U.S. Department of Transportation updates Hazardous Material transportation guidelines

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The U.S. Department of Transportation’s Pipeline and Hazardous Materials Safety Administration announced a new final rule in April that would improve the safety transporting essential products like medical supplies and manufacturing components.

The final rule “harmonizes” federal regulations with international standards, the agency said, and encourages shippers to package goods more efficiently. Officials said the streamlined requirements will save an estimated $50 to $130 million in shipping costs.

“The safe transportation of hazardous material like batteries and components used in manufacturing is integral to our supply chains and our economy,” U.S. Transportation Secretary Pete Buttigieg said. “This new rule improves safety, keeps the U.S. competitive on the global stage, and cuts shipping costs to the benefit of consumers nationwide.”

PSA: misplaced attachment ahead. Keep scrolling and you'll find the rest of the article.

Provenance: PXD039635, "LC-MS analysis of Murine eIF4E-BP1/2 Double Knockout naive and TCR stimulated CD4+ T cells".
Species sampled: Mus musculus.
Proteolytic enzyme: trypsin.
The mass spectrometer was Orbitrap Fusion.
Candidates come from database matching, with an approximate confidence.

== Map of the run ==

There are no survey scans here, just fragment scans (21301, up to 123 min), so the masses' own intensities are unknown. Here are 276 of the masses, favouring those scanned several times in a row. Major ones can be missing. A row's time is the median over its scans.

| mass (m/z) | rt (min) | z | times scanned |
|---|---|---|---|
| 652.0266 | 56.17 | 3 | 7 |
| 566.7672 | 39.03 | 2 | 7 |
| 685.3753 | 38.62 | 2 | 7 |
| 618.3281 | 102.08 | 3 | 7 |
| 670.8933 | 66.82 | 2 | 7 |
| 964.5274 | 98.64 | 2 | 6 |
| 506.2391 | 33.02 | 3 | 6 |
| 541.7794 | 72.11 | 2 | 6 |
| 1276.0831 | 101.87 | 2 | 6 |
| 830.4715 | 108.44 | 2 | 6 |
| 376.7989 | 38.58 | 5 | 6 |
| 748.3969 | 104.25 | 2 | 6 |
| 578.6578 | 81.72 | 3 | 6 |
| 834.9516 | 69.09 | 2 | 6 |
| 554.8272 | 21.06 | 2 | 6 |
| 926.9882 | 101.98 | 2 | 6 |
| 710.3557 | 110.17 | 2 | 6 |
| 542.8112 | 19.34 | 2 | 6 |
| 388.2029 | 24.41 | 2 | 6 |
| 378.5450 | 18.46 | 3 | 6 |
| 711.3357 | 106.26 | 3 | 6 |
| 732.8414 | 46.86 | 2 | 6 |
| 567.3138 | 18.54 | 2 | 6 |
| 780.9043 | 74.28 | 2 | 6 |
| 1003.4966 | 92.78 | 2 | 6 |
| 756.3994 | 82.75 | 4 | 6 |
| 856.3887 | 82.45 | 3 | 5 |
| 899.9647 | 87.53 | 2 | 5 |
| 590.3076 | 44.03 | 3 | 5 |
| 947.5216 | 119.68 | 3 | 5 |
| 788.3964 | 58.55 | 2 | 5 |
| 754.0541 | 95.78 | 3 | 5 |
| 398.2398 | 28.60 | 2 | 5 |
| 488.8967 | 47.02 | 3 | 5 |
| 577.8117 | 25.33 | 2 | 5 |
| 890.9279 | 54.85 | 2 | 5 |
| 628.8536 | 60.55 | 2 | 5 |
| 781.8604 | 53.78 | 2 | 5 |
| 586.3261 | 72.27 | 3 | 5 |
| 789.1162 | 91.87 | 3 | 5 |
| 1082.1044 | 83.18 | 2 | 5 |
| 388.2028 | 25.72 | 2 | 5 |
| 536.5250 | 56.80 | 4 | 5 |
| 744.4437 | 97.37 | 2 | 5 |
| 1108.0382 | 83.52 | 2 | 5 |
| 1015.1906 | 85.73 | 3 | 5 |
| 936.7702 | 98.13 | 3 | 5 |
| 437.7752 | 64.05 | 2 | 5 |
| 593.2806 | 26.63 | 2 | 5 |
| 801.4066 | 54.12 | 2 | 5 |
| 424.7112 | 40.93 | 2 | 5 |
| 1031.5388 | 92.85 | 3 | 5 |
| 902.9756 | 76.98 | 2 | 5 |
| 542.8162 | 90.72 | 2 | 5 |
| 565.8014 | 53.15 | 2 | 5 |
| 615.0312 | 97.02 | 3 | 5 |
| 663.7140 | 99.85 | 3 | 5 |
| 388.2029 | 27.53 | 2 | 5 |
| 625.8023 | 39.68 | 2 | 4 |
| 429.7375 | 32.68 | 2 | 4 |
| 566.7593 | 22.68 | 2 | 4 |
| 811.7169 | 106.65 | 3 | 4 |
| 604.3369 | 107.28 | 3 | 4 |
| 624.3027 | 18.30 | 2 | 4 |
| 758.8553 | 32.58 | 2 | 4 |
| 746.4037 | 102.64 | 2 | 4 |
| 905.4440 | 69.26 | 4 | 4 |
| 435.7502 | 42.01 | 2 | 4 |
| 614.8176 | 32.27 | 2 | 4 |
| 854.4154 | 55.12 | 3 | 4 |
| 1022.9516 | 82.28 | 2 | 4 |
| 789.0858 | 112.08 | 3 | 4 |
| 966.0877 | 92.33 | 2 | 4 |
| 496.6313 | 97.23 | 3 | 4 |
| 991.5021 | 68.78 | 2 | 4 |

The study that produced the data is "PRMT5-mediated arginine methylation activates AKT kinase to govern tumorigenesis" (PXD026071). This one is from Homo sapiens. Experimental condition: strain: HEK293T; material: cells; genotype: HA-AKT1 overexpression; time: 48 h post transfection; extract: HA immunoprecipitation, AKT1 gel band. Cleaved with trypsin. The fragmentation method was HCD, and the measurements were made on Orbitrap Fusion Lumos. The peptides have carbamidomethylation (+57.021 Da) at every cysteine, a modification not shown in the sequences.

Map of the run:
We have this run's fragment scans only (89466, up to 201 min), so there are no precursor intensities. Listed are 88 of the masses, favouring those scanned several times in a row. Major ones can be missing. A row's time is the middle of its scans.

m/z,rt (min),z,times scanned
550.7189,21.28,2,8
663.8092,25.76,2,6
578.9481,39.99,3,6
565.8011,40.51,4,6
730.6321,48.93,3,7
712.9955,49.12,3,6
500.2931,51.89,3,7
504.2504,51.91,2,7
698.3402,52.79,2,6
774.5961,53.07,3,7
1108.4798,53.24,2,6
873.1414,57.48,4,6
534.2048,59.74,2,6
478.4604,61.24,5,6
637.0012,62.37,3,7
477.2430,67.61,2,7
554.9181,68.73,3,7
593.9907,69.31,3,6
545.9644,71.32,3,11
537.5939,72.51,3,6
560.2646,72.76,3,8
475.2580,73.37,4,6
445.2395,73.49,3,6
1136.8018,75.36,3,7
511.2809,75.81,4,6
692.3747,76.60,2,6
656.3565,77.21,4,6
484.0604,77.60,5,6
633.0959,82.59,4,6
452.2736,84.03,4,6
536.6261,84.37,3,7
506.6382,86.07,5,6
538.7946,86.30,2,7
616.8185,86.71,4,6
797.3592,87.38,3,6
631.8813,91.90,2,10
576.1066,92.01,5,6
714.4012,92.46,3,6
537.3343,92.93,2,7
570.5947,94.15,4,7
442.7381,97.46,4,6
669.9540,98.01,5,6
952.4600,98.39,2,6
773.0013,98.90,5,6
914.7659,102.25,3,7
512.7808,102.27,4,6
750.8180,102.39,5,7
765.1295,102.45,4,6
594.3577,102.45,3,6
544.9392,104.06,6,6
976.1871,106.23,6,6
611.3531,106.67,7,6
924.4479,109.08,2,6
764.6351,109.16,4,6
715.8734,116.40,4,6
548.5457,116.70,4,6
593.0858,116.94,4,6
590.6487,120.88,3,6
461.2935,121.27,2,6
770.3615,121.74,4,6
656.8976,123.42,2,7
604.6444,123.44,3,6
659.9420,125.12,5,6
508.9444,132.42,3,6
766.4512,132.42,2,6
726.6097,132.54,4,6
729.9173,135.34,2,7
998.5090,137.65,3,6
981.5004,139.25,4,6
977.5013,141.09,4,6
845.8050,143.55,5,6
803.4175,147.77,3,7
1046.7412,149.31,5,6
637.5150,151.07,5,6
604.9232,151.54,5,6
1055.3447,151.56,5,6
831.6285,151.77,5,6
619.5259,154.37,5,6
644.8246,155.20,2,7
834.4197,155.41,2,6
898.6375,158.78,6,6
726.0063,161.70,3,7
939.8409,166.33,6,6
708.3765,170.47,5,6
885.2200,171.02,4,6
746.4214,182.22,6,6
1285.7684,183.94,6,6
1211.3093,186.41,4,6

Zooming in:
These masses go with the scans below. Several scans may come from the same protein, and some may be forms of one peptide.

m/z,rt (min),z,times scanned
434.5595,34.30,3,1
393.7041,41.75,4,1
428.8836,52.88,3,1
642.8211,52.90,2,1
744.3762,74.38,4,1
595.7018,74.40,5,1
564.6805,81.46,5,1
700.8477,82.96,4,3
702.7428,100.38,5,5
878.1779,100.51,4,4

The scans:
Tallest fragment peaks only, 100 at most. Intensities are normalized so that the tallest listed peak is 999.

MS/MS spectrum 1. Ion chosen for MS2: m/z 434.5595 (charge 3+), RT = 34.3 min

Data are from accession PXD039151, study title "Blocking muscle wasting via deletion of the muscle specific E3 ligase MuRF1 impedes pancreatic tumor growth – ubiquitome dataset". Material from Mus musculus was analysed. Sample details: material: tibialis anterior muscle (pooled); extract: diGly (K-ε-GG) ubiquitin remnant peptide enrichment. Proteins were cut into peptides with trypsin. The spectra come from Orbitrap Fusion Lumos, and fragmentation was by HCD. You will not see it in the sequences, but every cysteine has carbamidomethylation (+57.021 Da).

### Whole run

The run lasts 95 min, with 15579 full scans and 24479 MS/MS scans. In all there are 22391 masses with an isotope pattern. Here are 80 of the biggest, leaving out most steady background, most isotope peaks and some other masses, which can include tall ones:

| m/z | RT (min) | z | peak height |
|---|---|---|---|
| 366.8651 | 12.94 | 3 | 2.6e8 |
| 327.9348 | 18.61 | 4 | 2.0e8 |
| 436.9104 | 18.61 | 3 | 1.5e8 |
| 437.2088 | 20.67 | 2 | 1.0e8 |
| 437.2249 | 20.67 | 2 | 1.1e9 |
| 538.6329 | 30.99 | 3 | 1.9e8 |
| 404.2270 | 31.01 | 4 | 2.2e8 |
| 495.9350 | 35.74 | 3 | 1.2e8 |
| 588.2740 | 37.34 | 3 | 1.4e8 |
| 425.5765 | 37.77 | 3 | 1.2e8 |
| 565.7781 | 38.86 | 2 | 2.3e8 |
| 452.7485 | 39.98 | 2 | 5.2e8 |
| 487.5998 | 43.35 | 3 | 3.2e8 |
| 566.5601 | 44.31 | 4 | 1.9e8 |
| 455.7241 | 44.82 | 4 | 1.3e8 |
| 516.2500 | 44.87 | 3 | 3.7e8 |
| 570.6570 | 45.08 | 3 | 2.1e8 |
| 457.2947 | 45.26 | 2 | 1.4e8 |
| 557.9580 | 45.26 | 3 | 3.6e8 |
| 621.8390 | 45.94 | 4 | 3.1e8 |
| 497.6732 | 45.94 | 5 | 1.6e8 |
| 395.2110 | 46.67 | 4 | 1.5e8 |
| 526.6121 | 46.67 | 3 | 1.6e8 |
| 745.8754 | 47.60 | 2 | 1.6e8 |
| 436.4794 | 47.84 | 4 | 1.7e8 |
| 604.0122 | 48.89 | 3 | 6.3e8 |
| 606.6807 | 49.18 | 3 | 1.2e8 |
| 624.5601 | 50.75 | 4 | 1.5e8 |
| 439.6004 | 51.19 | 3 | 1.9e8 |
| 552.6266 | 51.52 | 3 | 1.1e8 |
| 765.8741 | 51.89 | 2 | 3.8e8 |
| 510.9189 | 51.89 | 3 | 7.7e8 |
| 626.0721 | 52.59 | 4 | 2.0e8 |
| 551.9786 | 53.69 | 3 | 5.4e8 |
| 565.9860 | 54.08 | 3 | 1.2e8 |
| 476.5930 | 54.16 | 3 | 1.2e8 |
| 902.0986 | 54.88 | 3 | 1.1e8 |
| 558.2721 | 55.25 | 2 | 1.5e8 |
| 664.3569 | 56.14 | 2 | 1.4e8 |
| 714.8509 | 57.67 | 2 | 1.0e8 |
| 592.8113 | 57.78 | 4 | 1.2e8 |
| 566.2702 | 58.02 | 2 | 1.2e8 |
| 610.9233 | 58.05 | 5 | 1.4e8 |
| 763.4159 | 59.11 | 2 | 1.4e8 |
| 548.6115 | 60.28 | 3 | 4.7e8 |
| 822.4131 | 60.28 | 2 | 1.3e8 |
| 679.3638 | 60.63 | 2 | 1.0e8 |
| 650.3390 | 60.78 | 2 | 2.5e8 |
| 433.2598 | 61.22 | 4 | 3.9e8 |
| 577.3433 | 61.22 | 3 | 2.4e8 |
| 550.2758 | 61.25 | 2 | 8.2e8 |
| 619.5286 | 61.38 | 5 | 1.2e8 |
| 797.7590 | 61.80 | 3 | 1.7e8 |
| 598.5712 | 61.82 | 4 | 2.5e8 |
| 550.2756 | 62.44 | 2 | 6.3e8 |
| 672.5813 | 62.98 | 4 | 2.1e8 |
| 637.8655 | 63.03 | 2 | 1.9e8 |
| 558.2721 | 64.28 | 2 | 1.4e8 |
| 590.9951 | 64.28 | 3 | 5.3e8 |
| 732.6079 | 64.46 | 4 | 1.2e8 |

Officials said the rule will help to reduce greenhouse gas emission and supply chain disruptions by allowing the transport of more goods in fewer trips. The rule also aligns hazardous materials regulation requirements with an eye toward anticipated lithium battery transportation increases as the demand for those items increases as electrification of transportation and other economic sectors increases.

“This regulatory update actually improves safety and environmental benefits while reducing red tape for businesses,” PHMSA Deputy Administrator Tristan Brown said. “It will also help improve supply chains and reduce prices for everyday Americans.”

Amendments to the rule include changes to proper shipping names, hazard classes, packing groups, special provision, packing authorizations, air transport quantity, limitations and vessel stowage requirements. The amendments were necessary, officials said, to facility the transport of hazardous materials in domestic and international commerce.